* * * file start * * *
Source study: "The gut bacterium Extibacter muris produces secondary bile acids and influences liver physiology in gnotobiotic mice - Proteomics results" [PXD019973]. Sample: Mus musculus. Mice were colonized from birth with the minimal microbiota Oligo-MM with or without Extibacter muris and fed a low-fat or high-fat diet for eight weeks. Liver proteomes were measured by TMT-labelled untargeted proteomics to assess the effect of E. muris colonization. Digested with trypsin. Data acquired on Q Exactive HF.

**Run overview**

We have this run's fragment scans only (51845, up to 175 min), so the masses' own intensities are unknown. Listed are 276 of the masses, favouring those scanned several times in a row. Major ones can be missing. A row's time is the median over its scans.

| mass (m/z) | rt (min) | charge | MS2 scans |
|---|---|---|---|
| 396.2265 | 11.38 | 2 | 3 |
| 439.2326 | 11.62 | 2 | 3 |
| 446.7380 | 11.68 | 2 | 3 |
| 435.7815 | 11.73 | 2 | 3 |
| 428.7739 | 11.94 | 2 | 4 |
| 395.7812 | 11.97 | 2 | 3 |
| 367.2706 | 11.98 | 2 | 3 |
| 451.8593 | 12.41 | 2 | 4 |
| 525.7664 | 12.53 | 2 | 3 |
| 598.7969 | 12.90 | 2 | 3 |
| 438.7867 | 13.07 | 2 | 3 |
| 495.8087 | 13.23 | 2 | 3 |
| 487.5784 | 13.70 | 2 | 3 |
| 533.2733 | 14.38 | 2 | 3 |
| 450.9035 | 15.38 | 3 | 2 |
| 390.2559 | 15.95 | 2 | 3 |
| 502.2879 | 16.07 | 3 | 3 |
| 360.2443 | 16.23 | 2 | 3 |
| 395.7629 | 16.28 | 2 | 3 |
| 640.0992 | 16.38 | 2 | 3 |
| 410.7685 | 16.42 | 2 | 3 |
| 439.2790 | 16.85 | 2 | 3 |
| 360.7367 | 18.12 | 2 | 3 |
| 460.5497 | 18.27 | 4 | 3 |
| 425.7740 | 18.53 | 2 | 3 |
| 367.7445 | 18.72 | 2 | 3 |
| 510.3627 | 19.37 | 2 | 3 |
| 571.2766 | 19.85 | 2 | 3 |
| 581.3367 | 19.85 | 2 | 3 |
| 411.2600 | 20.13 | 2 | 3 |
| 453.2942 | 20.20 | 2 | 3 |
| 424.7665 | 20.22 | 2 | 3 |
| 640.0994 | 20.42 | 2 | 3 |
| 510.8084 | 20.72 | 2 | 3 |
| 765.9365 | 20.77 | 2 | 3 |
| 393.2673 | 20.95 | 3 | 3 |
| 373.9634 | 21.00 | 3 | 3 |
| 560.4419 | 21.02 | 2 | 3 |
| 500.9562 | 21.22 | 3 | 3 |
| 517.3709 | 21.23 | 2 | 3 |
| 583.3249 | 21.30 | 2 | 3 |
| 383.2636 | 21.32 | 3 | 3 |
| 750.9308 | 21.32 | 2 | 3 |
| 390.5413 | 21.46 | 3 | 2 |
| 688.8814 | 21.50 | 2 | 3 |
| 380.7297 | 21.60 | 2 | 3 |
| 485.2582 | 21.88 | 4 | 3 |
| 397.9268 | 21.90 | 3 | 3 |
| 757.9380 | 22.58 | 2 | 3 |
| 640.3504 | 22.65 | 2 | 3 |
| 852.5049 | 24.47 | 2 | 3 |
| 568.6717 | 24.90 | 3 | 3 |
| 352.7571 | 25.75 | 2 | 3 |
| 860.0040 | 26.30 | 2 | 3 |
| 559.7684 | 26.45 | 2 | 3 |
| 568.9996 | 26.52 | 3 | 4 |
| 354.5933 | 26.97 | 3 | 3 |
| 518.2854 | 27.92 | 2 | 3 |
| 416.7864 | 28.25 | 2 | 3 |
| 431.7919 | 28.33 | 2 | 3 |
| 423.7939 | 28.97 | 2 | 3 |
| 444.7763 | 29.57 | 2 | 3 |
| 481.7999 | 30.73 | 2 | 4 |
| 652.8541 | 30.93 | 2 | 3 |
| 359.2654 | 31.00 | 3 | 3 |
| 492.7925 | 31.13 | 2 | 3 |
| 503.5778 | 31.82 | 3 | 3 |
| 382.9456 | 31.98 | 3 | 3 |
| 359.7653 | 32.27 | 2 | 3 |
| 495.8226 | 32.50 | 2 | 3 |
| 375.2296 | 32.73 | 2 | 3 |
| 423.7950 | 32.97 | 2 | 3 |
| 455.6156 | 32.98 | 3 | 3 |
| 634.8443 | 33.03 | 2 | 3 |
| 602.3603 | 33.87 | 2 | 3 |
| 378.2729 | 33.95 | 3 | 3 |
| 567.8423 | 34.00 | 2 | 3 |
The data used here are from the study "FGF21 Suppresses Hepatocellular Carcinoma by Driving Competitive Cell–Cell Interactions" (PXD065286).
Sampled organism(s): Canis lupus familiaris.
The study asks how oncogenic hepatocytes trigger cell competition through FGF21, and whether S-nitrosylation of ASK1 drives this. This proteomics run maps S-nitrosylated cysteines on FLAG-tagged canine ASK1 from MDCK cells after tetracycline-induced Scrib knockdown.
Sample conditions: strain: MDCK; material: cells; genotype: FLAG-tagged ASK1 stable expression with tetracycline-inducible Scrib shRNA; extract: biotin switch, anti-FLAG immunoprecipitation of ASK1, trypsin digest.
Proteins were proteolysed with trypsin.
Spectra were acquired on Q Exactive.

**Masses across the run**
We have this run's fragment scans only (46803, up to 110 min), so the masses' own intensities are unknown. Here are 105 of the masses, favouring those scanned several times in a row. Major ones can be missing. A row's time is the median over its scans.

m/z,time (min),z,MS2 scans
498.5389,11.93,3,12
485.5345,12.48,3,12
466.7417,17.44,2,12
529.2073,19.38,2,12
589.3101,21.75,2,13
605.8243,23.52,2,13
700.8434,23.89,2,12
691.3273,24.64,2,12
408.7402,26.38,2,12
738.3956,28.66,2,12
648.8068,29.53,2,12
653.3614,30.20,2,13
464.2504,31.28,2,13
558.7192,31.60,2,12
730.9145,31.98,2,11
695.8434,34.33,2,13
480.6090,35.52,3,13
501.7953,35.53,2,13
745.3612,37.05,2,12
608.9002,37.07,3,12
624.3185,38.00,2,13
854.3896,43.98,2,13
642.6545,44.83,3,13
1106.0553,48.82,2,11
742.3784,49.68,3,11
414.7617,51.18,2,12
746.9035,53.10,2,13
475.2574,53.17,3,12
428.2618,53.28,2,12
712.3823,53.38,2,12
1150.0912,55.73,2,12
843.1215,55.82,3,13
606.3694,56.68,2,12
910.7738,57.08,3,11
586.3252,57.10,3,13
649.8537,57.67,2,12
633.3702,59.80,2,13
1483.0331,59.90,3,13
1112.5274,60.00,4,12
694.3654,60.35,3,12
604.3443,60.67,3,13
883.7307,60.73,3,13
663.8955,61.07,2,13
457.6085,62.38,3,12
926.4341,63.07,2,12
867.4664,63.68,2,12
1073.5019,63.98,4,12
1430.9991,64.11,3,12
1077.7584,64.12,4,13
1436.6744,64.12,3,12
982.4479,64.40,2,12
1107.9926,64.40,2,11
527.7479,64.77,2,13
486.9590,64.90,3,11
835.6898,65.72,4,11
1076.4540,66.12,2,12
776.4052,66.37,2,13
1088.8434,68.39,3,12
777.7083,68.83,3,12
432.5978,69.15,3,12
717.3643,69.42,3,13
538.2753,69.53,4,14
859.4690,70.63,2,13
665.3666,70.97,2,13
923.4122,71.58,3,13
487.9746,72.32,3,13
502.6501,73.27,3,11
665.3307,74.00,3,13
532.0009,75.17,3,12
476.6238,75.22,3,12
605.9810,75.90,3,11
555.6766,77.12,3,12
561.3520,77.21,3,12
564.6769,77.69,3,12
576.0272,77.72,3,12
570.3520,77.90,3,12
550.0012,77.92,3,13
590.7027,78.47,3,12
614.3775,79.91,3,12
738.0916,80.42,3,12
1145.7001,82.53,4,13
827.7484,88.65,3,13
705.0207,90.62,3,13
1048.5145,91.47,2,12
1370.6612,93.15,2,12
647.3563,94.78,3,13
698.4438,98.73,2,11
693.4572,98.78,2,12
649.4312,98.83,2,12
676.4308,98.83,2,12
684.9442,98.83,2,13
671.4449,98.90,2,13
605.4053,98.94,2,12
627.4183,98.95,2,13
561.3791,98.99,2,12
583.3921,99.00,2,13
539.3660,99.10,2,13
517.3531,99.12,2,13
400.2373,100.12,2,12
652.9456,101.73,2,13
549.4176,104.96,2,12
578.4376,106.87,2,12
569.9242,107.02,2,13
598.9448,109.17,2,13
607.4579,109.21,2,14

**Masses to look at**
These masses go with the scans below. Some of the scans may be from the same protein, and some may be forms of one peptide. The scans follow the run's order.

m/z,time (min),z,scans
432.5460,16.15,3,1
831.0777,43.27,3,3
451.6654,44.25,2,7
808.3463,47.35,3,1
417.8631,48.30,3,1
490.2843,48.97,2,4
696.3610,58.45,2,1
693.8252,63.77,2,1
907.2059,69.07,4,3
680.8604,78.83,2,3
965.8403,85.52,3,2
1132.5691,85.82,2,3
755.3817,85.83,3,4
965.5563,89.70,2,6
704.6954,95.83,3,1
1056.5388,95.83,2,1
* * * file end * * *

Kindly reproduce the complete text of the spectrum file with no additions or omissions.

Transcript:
Source study: "The gut bacterium Extibacter muris produces secondary bile acids and influences liver physiology in gnotobiotic mice - Proteomics results" [PXD019973]. Sample: Mus musculus. Mice were colonized from birth with the minimal microbiota Oligo-MM with or without Extibacter muris and fed a low-fat or high-fat diet for eight weeks. Liver proteomes were measured by TMT-labelled untargeted proteomics to assess the effect of E. muris colonization. Digested with trypsin. Data acquired on Q Exactive HF.

**Run overview**

We have this run's fragment scans only (51845, up to 175 min), so the masses' own intensities are unknown. Listed are 276 of the masses, favouring those scanned several times in a row. Major ones can be missing. A row's time is the median over its scans.

| mass (m/z) | rt (min) | charge | MS2 scans |
|---|---|---|---|
| 396.2265 | 11.38 | 2 | 3 |
| 439.2326 | 11.62 | 2 | 3 |
| 446.7380 | 11.68 | 2 | 3 |
| 435.7815 | 11.73 | 2 | 3 |
| 428.7739 | 11.94 | 2 | 4 |
| 395.7812 | 11.97 | 2 | 3 |
| 367.2706 | 11.98 | 2 | 3 |
| 451.8593 | 12.41 | 2 | 4 |
| 525.7664 | 12.53 | 2 | 3 |
| 598.7969 | 12.90 | 2 | 3 |
| 438.7867 | 13.07 | 2 | 3 |
| 495.8087 | 13.23 | 2 | 3 |
| 487.5784 | 13.70 | 2 | 3 |
| 533.2733 | 14.38 | 2 | 3 |
| 450.9035 | 15.38 | 3 | 2 |
| 390.2559 | 15.95 | 2 | 3 |
| 502.2879 | 16.07 | 3 | 3 |
| 360.2443 | 16.23 | 2 | 3 |
| 395.7629 | 16.28 | 2 | 3 |
| 640.0992 | 16.38 | 2 | 3 |
| 410.7685 | 16.42 | 2 | 3 |
| 439.2790 | 16.85 | 2 | 3 |
| 360.7367 | 18.12 | 2 | 3 |
| 460.5497 | 18.27 | 4 | 3 |
| 425.7740 | 18.53 | 2 | 3 |
| 367.7445 | 18.72 | 2 | 3 |
| 510.3627 | 19.37 | 2 | 3 |
| 571.2766 | 19.85 | 2 | 3 |
| 581.3367 | 19.85 | 2 | 3 |
| 411.2600 | 20.13 | 2 | 3 |
| 453.2942 | 20.20 | 2 | 3 |
| 424.7665 | 20.22 | 2 | 3 |
| 640.0994 | 20.42 | 2 | 3 |
| 510.8084 | 20.72 | 2 | 3 |
| 765.9365 | 20.77 | 2 | 3 |
| 393.2673 | 20.95 | 3 | 3 |
| 373.9634 | 21.00 | 3 | 3 |
| 560.4419 | 21.02 | 2 | 3 |
| 500.9562 | 21.22 | 3 | 3 |
| 517.3709 | 21.23 | 2 | 3 |
| 583.3249 | 21.30 | 2 | 3 |
| 383.2636 | 21.32 | 3 | 3 |
| 750.9308 | 21.32 | 2 | 3 |
| 390.5413 | 21.46 | 3 | 2 |
| 688.8814 | 21.50 | 2 | 3 |
| 380.7297 | 21.60 | 2 | 3 |
| 485.2582 | 21.88 | 4 | 3 |
| 397.9268 | 21.90 | 3 | 3 |
| 757.9380 | 22.58 | 2 | 3 |
| 640.3504 | 22.65 | 2 | 3 |
| 852.5049 | 24.47 | 2 | 3 |
| 568.6717 | 24.90 | 3 | 3 |
| 352.7571 | 25.75 | 2 | 3 |
| 860.0040 | 26.30 | 2 | 3 |
| 559.7684 | 26.45 | 2 | 3 |
| 568.9996 | 26.52 | 3 | 4 |
| 354.5933 | 26.97 | 3 | 3 |
| 518.2854 | 27.92 | 2 | 3 |
| 416.7864 | 28.25 | 2 | 3 |
| 431.7919 | 28.33 | 2 | 3 |
| 423.7939 | 28.97 | 2 | 3 |
| 444.7763 | 29.57 | 2 | 3 |
| 481.7999 | 30.73 | 2 | 4 |
| 652.8541 | 30.93 | 2 | 3 |
| 359.2654 | 31.00 | 3 | 3 |
| 492.7925 | 31.13 | 2 | 3 |
| 503.5778 | 31.82 | 3 | 3 |
| 382.9456 | 31.98 | 3 | 3 |
| 359.7653 | 32.27 | 2 | 3 |
| 495.8226 | 32.50 | 2 | 3 |
| 375.2296 | 32.73 | 2 | 3 |
| 423.7950 | 32.97 | 2 | 3 |
| 455.6156 | 32.98 | 3 | 3 |
| 634.8443 | 33.03 | 2 | 3 |
| 602.3603 | 33.87 | 2 | 3 |
| 378.2729 | 33.95 | 3 | 3 |
| 567.8423 | 34.00 | 2 | 3 |
The data used here are from the study "FGF21 Suppresses Hepatocellular Carcinoma by Driving Competitive Cell–Cell Interactions" (PXD065286).
Sampled organism(s): Canis lupus familiaris.
The study asks how oncogenic hepatocytes trigger cell competition through FGF21, and whether S-nitrosylation of ASK1 drives this. This proteomics run maps S-nitrosylated cysteines on FLAG-tagged canine ASK1 from MDCK cells after tetracycline-induced Scrib knockdown.
Sample conditions: strain: MDCK; material: cells; genotype: FLAG-tagged ASK1 stable expression with tetracycline-inducible Scrib shRNA; extract: biotin switch, anti-FLAG immunoprecipitation of ASK1, trypsin digest.
Proteins were proteolysed with trypsin.
Spectra were acquired on Q Exactive.

**Masses across the run**
We have this run's fragment scans only (46803, up to 110 min), so the masses' own intensities are unknown. Here are 105 of the masses, favouring those scanned several times in a row. Major ones can be missing. A row's time is the median over its scans.

m/z,time (min),z,MS2 scans
498.5389,11.93,3,12
485.5345,12.48,3,12
466.7417,17.44,2,12
529.2073,19.38,2,12
589.3101,21.75,2,13
605.8243,23.52,2,13
700.8434,23.89,2,12
691.3273,24.64,2,12
408.7402,26.38,2,12
738.3956,28.66,2,12
648.8068,29.53,2,12
653.3614,30.20,2,13
464.2504,31.28,2,13
558.7192,31.60,2,12
730.9145,31.98,2,11
695.8434,34.33,2,13
480.6090,35.52,3,13
501.7953,35.53,2,13
745.3612,37.05,2,12
608.9002,37.07,3,12
624.3185,38.00,2,13
854.3896,43.98,2,13
642.6545,44.83,3,13
1106.0553,48.82,2,11
742.3784,49.68,3,11
414.7617,51.18,2,12
746.9035,53.10,2,13
475.2574,53.17,3,12
428.2618,53.28,2,12
712.3823,53.38,2,12
1150.0912,55.73,2,12
843.1215,55.82,3,13
606.3694,56.68,2,12
910.7738,57.08,3,11
586.3252,57.10,3,13
649.8537,57.67,2,12
633.3702,59.80,2,13
1483.0331,59.90,3,13
1112.5274,60.00,4,12
694.3654,60.35,3,12
604.3443,60.67,3,13
883.7307,60.73,3,13
663.8955,61.07,2,13
457.6085,62.38,3,12
926.4341,63.07,2,12
867.4664,63.68,2,12
1073.5019,63.98,4,12
1430.9991,64.11,3,12
1077.7584,64.12,4,13
1436.6744,64.12,3,12
982.4479,64.40,2,12
1107.9926,64.40,2,11
527.7479,64.77,2,13
486.9590,64.90,3,11
835.6898,65.72,4,11
1076.4540,66.12,2,12
776.4052,66.37,2,13
1088.8434,68.39,3,12
777.7083,68.83,3,12
432.5978,69.15,3,12
717.3643,69.42,3,13
538.2753,69.53,4,14
859.4690,70.63,2,13
665.3666,70.97,2,13
923.4122,71.58,3,13
487.9746,72.32,3,13
502.6501,73.27,3,11
665.3307,74.00,3,13
532.0009,75.17,3,12
476.6238,75.22,3,12
605.9810,75.90,3,11
555.6766,77.12,3,12
561.3520,77.21,3,12
564.6769,77.69,3,12
576.0272,77.72,3,12
570.3520,77.90,3,12
550.0012,77.92,3,13
590.7027,78.47,3,12
614.3775,79.91,3,12
738.0916,80.42,3,12
1145.7001,82.53,4,13
827.7484,88.65,3,13
705.0207,90.62,3,13
1048.5145,91.47,2,12
1370.6612,93.15,2,12
647.3563,94.78,3,13
698.4438,98.73,2,11
693.4572,98.78,2,12
649.4312,98.83,2,12
676.4308,98.83,2,12
684.9442,98.83,2,13
671.4449,98.90,2,13
605.4053,98.94,2,12
627.4183,98.95,2,13
561.3791,98.99,2,12
583.3921,99.00,2,13
539.3660,99.10,2,13
517.3531,99.12,2,13
400.2373,100.12,2,12
652.9456,101.73,2,13
549.4176,104.96,2,12
578.4376,106.87,2,12
569.9242,107.02,2,13
598.9448,109.17,2,13
607.4579,109.21,2,14

**Masses to look at**
These masses go with the scans below. Some of the scans may be from the same protein, and some may be forms of one peptide. The scans follow the run's order.

m/z,time (min),z,scans
432.5460,16.15,3,1
831.0777,43.27,3,3
451.6654,44.25,2,7
808.3463,47.35,3,1
417.8631,48.30,3,1
490.2843,48.97,2,4
696.3610,58.45,2,1
693.8252,63.77,2,1
907.2059,69.07,4,3
680.8604,78.83,2,3
965.8403,85.52,3,2
1132.5691,85.82,2,3
755.3817,85.83,3,4
965.5563,89.70,2,6
704.6954,95.83,3,1
1056.5388,95.83,2,1